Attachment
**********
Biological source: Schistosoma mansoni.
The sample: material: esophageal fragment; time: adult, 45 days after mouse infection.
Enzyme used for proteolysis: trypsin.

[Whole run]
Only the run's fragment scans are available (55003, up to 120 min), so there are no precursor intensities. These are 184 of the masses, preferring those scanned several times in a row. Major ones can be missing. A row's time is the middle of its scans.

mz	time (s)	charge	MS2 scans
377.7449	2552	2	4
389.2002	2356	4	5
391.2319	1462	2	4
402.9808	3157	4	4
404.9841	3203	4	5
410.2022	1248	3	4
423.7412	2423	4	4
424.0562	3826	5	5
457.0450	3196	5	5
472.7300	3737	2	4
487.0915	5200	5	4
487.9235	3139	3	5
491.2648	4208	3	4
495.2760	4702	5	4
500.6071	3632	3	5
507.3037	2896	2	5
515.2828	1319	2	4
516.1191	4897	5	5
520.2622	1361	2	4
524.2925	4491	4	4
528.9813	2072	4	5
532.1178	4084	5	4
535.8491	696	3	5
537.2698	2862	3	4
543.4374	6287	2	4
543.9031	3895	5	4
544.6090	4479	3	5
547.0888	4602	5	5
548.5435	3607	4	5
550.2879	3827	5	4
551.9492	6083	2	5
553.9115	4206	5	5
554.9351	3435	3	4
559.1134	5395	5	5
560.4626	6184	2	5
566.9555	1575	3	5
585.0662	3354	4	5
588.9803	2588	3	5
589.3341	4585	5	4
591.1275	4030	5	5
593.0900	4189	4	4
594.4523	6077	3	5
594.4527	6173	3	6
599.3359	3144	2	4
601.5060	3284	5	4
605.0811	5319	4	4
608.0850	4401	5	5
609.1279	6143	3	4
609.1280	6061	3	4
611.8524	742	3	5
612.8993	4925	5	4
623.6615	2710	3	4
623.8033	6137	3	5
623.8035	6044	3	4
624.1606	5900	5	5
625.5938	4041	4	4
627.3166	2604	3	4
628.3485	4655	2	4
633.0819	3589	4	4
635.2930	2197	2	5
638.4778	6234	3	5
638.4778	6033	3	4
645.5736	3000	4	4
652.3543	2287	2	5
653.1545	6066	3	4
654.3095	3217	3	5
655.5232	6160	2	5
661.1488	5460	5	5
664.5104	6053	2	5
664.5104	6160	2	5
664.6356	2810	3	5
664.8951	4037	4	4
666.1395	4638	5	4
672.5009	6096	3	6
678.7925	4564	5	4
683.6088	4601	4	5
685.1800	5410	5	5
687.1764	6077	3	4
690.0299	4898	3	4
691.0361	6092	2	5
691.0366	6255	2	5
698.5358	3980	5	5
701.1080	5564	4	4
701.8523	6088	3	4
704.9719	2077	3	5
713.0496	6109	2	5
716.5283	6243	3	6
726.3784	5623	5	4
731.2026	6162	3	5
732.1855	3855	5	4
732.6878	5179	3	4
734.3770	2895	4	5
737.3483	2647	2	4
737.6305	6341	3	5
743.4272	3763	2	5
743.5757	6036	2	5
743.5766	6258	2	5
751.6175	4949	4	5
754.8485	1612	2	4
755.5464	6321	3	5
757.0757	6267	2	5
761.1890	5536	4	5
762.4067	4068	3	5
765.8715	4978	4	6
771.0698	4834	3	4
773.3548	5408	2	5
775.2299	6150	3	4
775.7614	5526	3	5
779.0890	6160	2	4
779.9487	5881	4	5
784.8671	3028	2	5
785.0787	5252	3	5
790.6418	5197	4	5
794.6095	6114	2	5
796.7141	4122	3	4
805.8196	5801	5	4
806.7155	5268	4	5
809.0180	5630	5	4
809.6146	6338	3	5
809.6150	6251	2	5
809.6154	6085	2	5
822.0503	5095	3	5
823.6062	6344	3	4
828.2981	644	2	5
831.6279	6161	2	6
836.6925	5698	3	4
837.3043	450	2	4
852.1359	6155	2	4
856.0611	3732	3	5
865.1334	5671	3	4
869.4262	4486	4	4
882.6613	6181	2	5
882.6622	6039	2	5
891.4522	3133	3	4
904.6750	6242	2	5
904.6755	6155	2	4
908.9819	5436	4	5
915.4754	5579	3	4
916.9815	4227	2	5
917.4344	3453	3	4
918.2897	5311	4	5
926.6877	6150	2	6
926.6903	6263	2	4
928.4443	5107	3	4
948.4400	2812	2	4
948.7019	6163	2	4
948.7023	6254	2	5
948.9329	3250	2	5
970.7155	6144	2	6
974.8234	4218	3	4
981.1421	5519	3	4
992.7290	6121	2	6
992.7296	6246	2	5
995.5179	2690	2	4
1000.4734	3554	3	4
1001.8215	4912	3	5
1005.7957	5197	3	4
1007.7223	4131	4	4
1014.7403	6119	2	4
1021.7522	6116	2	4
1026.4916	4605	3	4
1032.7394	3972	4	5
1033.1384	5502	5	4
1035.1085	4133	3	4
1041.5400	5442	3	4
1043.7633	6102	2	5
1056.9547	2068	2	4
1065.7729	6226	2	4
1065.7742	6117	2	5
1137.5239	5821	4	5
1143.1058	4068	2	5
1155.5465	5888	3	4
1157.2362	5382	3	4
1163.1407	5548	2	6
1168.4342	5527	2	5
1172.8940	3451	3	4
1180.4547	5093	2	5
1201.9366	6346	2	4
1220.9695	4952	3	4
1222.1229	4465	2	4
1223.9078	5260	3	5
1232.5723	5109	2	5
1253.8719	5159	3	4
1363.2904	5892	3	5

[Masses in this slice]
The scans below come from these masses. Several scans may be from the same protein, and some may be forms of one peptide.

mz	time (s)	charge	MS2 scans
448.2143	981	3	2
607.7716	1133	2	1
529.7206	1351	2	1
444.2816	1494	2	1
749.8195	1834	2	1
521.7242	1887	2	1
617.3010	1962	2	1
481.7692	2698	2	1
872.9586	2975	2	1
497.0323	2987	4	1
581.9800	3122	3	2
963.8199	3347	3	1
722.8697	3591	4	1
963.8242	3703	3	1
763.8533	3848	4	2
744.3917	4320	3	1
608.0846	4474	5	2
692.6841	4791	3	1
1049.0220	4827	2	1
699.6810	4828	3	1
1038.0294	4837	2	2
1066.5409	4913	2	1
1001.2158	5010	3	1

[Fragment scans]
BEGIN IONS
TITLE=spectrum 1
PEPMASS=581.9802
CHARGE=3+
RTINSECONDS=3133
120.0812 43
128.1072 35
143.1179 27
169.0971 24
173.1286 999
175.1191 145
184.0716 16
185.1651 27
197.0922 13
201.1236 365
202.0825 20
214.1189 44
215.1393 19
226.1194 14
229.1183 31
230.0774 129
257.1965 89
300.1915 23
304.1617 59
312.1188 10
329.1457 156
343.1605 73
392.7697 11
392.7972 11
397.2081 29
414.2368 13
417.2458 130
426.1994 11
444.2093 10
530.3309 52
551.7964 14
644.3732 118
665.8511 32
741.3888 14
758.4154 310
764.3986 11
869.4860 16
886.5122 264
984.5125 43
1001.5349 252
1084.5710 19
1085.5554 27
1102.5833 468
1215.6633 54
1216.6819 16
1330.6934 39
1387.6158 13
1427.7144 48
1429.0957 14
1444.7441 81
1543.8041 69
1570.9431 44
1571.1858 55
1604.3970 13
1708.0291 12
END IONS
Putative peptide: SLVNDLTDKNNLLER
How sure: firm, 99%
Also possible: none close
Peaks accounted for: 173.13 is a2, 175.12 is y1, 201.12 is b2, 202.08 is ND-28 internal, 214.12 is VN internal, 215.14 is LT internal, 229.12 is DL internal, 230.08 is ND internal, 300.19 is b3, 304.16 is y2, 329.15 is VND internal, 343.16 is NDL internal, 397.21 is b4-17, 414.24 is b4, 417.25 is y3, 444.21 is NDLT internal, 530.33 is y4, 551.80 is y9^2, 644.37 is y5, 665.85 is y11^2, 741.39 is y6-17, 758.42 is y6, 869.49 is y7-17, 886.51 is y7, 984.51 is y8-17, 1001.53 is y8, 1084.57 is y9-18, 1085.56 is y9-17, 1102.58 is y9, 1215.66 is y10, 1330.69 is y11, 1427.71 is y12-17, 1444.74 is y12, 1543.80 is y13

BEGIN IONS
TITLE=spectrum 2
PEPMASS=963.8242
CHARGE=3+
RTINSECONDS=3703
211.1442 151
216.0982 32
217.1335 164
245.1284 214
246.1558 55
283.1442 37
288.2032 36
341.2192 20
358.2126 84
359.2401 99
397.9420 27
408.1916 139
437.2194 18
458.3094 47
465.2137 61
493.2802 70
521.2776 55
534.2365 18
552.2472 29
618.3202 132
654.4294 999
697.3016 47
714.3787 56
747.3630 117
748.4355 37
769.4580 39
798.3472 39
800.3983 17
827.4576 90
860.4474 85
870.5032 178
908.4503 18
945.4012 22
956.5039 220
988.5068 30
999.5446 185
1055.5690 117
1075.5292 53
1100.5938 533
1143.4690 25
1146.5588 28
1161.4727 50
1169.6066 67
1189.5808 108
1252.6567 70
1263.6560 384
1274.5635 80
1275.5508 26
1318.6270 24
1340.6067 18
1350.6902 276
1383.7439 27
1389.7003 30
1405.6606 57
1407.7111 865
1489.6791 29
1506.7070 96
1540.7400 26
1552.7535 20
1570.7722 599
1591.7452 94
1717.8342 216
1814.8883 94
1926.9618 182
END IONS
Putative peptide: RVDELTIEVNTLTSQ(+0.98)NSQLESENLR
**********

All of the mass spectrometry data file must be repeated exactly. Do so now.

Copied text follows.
Biological source: Schistosoma mansoni.
The sample: material: esophageal fragment; time: adult, 45 days after mouse infection.
Enzyme used for proteolysis: trypsin.

[Whole run]
Only the run's fragment scans are available (55003, up to 120 min), so there are no precursor intensities. These are 184 of the masses, preferring those scanned several times in a row. Major ones can be missing. A row's time is the middle of its scans.

mz	time (s)	charge	MS2 scans
377.7449	2552	2	4
389.2002	2356	4	5
391.2319	1462	2	4
402.9808	3157	4	4
404.9841	3203	4	5
410.2022	1248	3	4
423.7412	2423	4	4
424.0562	3826	5	5
457.0450	3196	5	5
472.7300	3737	2	4
487.0915	5200	5	4
487.9235	3139	3	5
491.2648	4208	3	4
495.2760	4702	5	4
500.6071	3632	3	5
507.3037	2896	2	5
515.2828	1319	2	4
516.1191	4897	5	5
520.2622	1361	2	4
524.2925	4491	4	4
528.9813	2072	4	5
532.1178	4084	5	4
535.8491	696	3	5
537.2698	2862	3	4
543.4374	6287	2	4
543.9031	3895	5	4
544.6090	4479	3	5
547.0888	4602	5	5
548.5435	3607	4	5
550.2879	3827	5	4
551.9492	6083	2	5
553.9115	4206	5	5
554.9351	3435	3	4
559.1134	5395	5	5
560.4626	6184	2	5
566.9555	1575	3	5
585.0662	3354	4	5
588.9803	2588	3	5
589.3341	4585	5	4
591.1275	4030	5	5
593.0900	4189	4	4
594.4523	6077	3	5
594.4527	6173	3	6
599.3359	3144	2	4
601.5060	3284	5	4
605.0811	5319	4	4
608.0850	4401	5	5
609.1279	6143	3	4
609.1280	6061	3	4
611.8524	742	3	5
612.8993	4925	5	4
623.6615	2710	3	4
623.8033	6137	3	5
623.8035	6044	3	4
624.1606	5900	5	5
625.5938	4041	4	4
627.3166	2604	3	4
628.3485	4655	2	4
633.0819	3589	4	4
635.2930	2197	2	5
638.4778	6234	3	5
638.4778	6033	3	4
645.5736	3000	4	4
652.3543	2287	2	5
653.1545	6066	3	4
654.3095	3217	3	5
655.5232	6160	2	5
661.1488	5460	5	5
664.5104	6053	2	5
664.5104	6160	2	5
664.6356	2810	3	5
664.8951	4037	4	4
666.1395	4638	5	4
672.5009	6096	3	6
678.7925	4564	5	4
683.6088	4601	4	5
685.1800	5410	5	5
687.1764	6077	3	4
690.0299	4898	3	4
691.0361	6092	2	5
691.0366	6255	2	5
698.5358	3980	5	5
701.1080	5564	4	4
701.8523	6088	3	4
704.9719	2077	3	5
713.0496	6109	2	5
716.5283	6243	3	6
726.3784	5623	5	4
731.2026	6162	3	5
732.1855	3855	5	4
732.6878	5179	3	4
734.3770	2895	4	5
737.3483	2647	2	4
737.6305	6341	3	5
743.4272	3763	2	5
743.5757	6036	2	5
743.5766	6258	2	5
751.6175	4949	4	5
754.8485	1612	2	4
755.5464	6321	3	5
757.0757	6267	2	5
761.1890	5536	4	5
762.4067	4068	3	5
765.8715	4978	4	6
771.0698	4834	3	4
773.3548	5408	2	5
775.2299	6150	3	4
775.7614	5526	3	5
779.0890	6160	2	4
779.9487	5881	4	5
784.8671	3028	2	5
785.0787	5252	3	5
790.6418	5197	4	5
794.6095	6114	2	5
796.7141	4122	3	4
805.8196	5801	5	4
806.7155	5268	4	5
809.0180	5630	5	4
809.6146	6338	3	5
809.6150	6251	2	5
809.6154	6085	2	5
822.0503	5095	3	5
823.6062	6344	3	4
828.2981	644	2	5
831.6279	6161	2	6
836.6925	5698	3	4
837.3043	450	2	4
852.1359	6155	2	4
856.0611	3732	3	5
865.1334	5671	3	4
869.4262	4486	4	4
882.6613	6181	2	5
882.6622	6039	2	5
891.4522	3133	3	4
904.6750	6242	2	5
904.6755	6155	2	4
908.9819	5436	4	5
915.4754	5579	3	4
916.9815	4227	2	5
917.4344	3453	3	4
918.2897	5311	4	5
926.6877	6150	2	6
926.6903	6263	2	4
928.4443	5107	3	4
948.4400	2812	2	4
948.7019	6163	2	4
948.7023	6254	2	5
948.9329	3250	2	5
970.7155	6144	2	6
974.8234	4218	3	4
981.1421	5519	3	4
992.7290	6121	2	6
992.7296	6246	2	5
995.5179	2690	2	4
1000.4734	3554	3	4
1001.8215	4912	3	5
1005.7957	5197	3	4
1007.7223	4131	4	4
1014.7403	6119	2	4
1021.7522	6116	2	4
1026.4916	4605	3	4
1032.7394	3972	4	5
1033.1384	5502	5	4
1035.1085	4133	3	4
1041.5400	5442	3	4
1043.7633	6102	2	5
1056.9547	2068	2	4
1065.7729	6226	2	4
1065.7742	6117	2	5
1137.5239	5821	4	5
1143.1058	4068	2	5
1155.5465	5888	3	4
1157.2362	5382	3	4
1163.1407	5548	2	6
1168.4342	5527	2	5
1172.8940	3451	3	4
1180.4547	5093	2	5
1201.9366	6346	2	4
1220.9695	4952	3	4
1222.1229	4465	2	4
1223.9078	5260	3	5
1232.5723	5109	2	5
1253.8719	5159	3	4
1363.2904	5892	3	5

[Masses in this slice]
The scans below come from these masses. Several scans may be from the same protein, and some may be forms of one peptide.

mz	time (s)	charge	MS2 scans
448.2143	981	3	2
607.7716	1133	2	1
529.7206	1351	2	1
444.2816	1494	2	1
749.8195	1834	2	1
521.7242	1887	2	1
617.3010	1962	2	1
481.7692	2698	2	1
872.9586	2975	2	1
497.0323	2987	4	1
581.9800	3122	3	2
963.8199	3347	3	1
722.8697	3591	4	1
963.8242	3703	3	1
763.8533	3848	4	2
744.3917	4320	3	1
608.0846	4474	5	2
692.6841	4791	3	1
1049.0220	4827	2	1
699.6810	4828	3	1
1038.0294	4837	2	2
1066.5409	4913	2	1
1001.2158	5010	3	1

[Fragment scans]
BEGIN IONS
TITLE=spectrum 1
PEPMASS=581.9802
CHARGE=3+
RTINSECONDS=3133
120.0812 43
128.1072 35
143.1179 27
169.0971 24
173.1286 999
175.1191 145
184.0716 16
185.1651 27
197.0922 13
201.1236 365
202.0825 20
214.1189 44
215.1393 19
226.1194 14
229.1183 31
230.0774 129
257.1965 89
300.1915 23
304.1617 59
312.1188 10
329.1457 156
343.1605 73
392.7697 11
392.7972 11
397.2081 29
414.2368 13
417.2458 130
426.1994 11
444.2093 10
530.3309 52
551.7964 14
644.3732 118
665.8511 32
741.3888 14
758.4154 310
764.3986 11
869.4860 16
886.5122 264
984.5125 43
1001.5349 252
1084.5710 19
1085.5554 27
1102.5833 468
1215.6633 54
1216.6819 16
1330.6934 39
1387.6158 13
1427.7144 48
1429.0957 14
1444.7441 81
1543.8041 69
1570.9431 44
1571.1858 55
1604.3970 13
1708.0291 12
END IONS
Putative peptide: SLVNDLTDKNNLLER
How sure: firm, 99%
Also possible: none close
Peaks accounted for: 173.13 is a2, 175.12 is y1, 201.12 is b2, 202.08 is ND-28 internal, 214.12 is VN internal, 215.14 is LT internal, 229.12 is DL internal, 230.08 is ND internal, 300.19 is b3, 304.16 is y2, 329.15 is VND internal, 343.16 is NDL internal, 397.21 is b4-17, 414.24 is b4, 417.25 is y3, 444.21 is NDLT internal, 530.33 is y4, 551.80 is y9^2, 644.37 is y5, 665.85 is y11^2, 741.39 is y6-17, 758.42 is y6, 869.49 is y7-17, 886.51 is y7, 984.51 is y8-17, 1001.53 is y8, 1084.57 is y9-18, 1085.56 is y9-17, 1102.58 is y9, 1215.66 is y10, 1330.69 is y11, 1427.71 is y12-17, 1444.74 is y12, 1543.80 is y13

BEGIN IONS
TITLE=spectrum 2
PEPMASS=963.8242
CHARGE=3+
RTINSECONDS=3703
211.1442 151
216.0982 32
217.1335 164
245.1284 214
246.1558 55
283.1442 37
288.2032 36
341.2192 20
358.2126 84
359.2401 99
397.9420 27
408.1916 139
437.2194 18
458.3094 47
465.2137 61
493.2802 70
521.2776 55
534.2365 18
552.2472 29
618.3202 132
654.4294 999
697.3016 47
714.3787 56
747.3630 117
748.4355 37
769.4580 39
798.3472 39
800.3983 17
827.4576 90
860.4474 85
870.5032 178
908.4503 18
945.4012 22
956.5039 220
988.5068 30
999.5446 185
1055.5690 117
1075.5292 53
1100.5938 533
1143.4690 25
1146.5588 28
1161.4727 50
1169.6066 67
1189.5808 108
1252.6567 70
1263.6560 384
1274.5635 80
1275.5508 26
1318.6270 24
1340.6067 18
1350.6902 276
1383.7439 27
1389.7003 30
1405.6606 57
1407.7111 865
1489.6791 29
1506.7070 96
1540.7400 26
1552.7535 20
1570.7722 599
1591.7452 94
1717.8342 216
1814.8883 94
1926.9618 182
END IONS
Putative peptide: RVDELTIEVNTLTSQ(+0.98)NSQLESENLR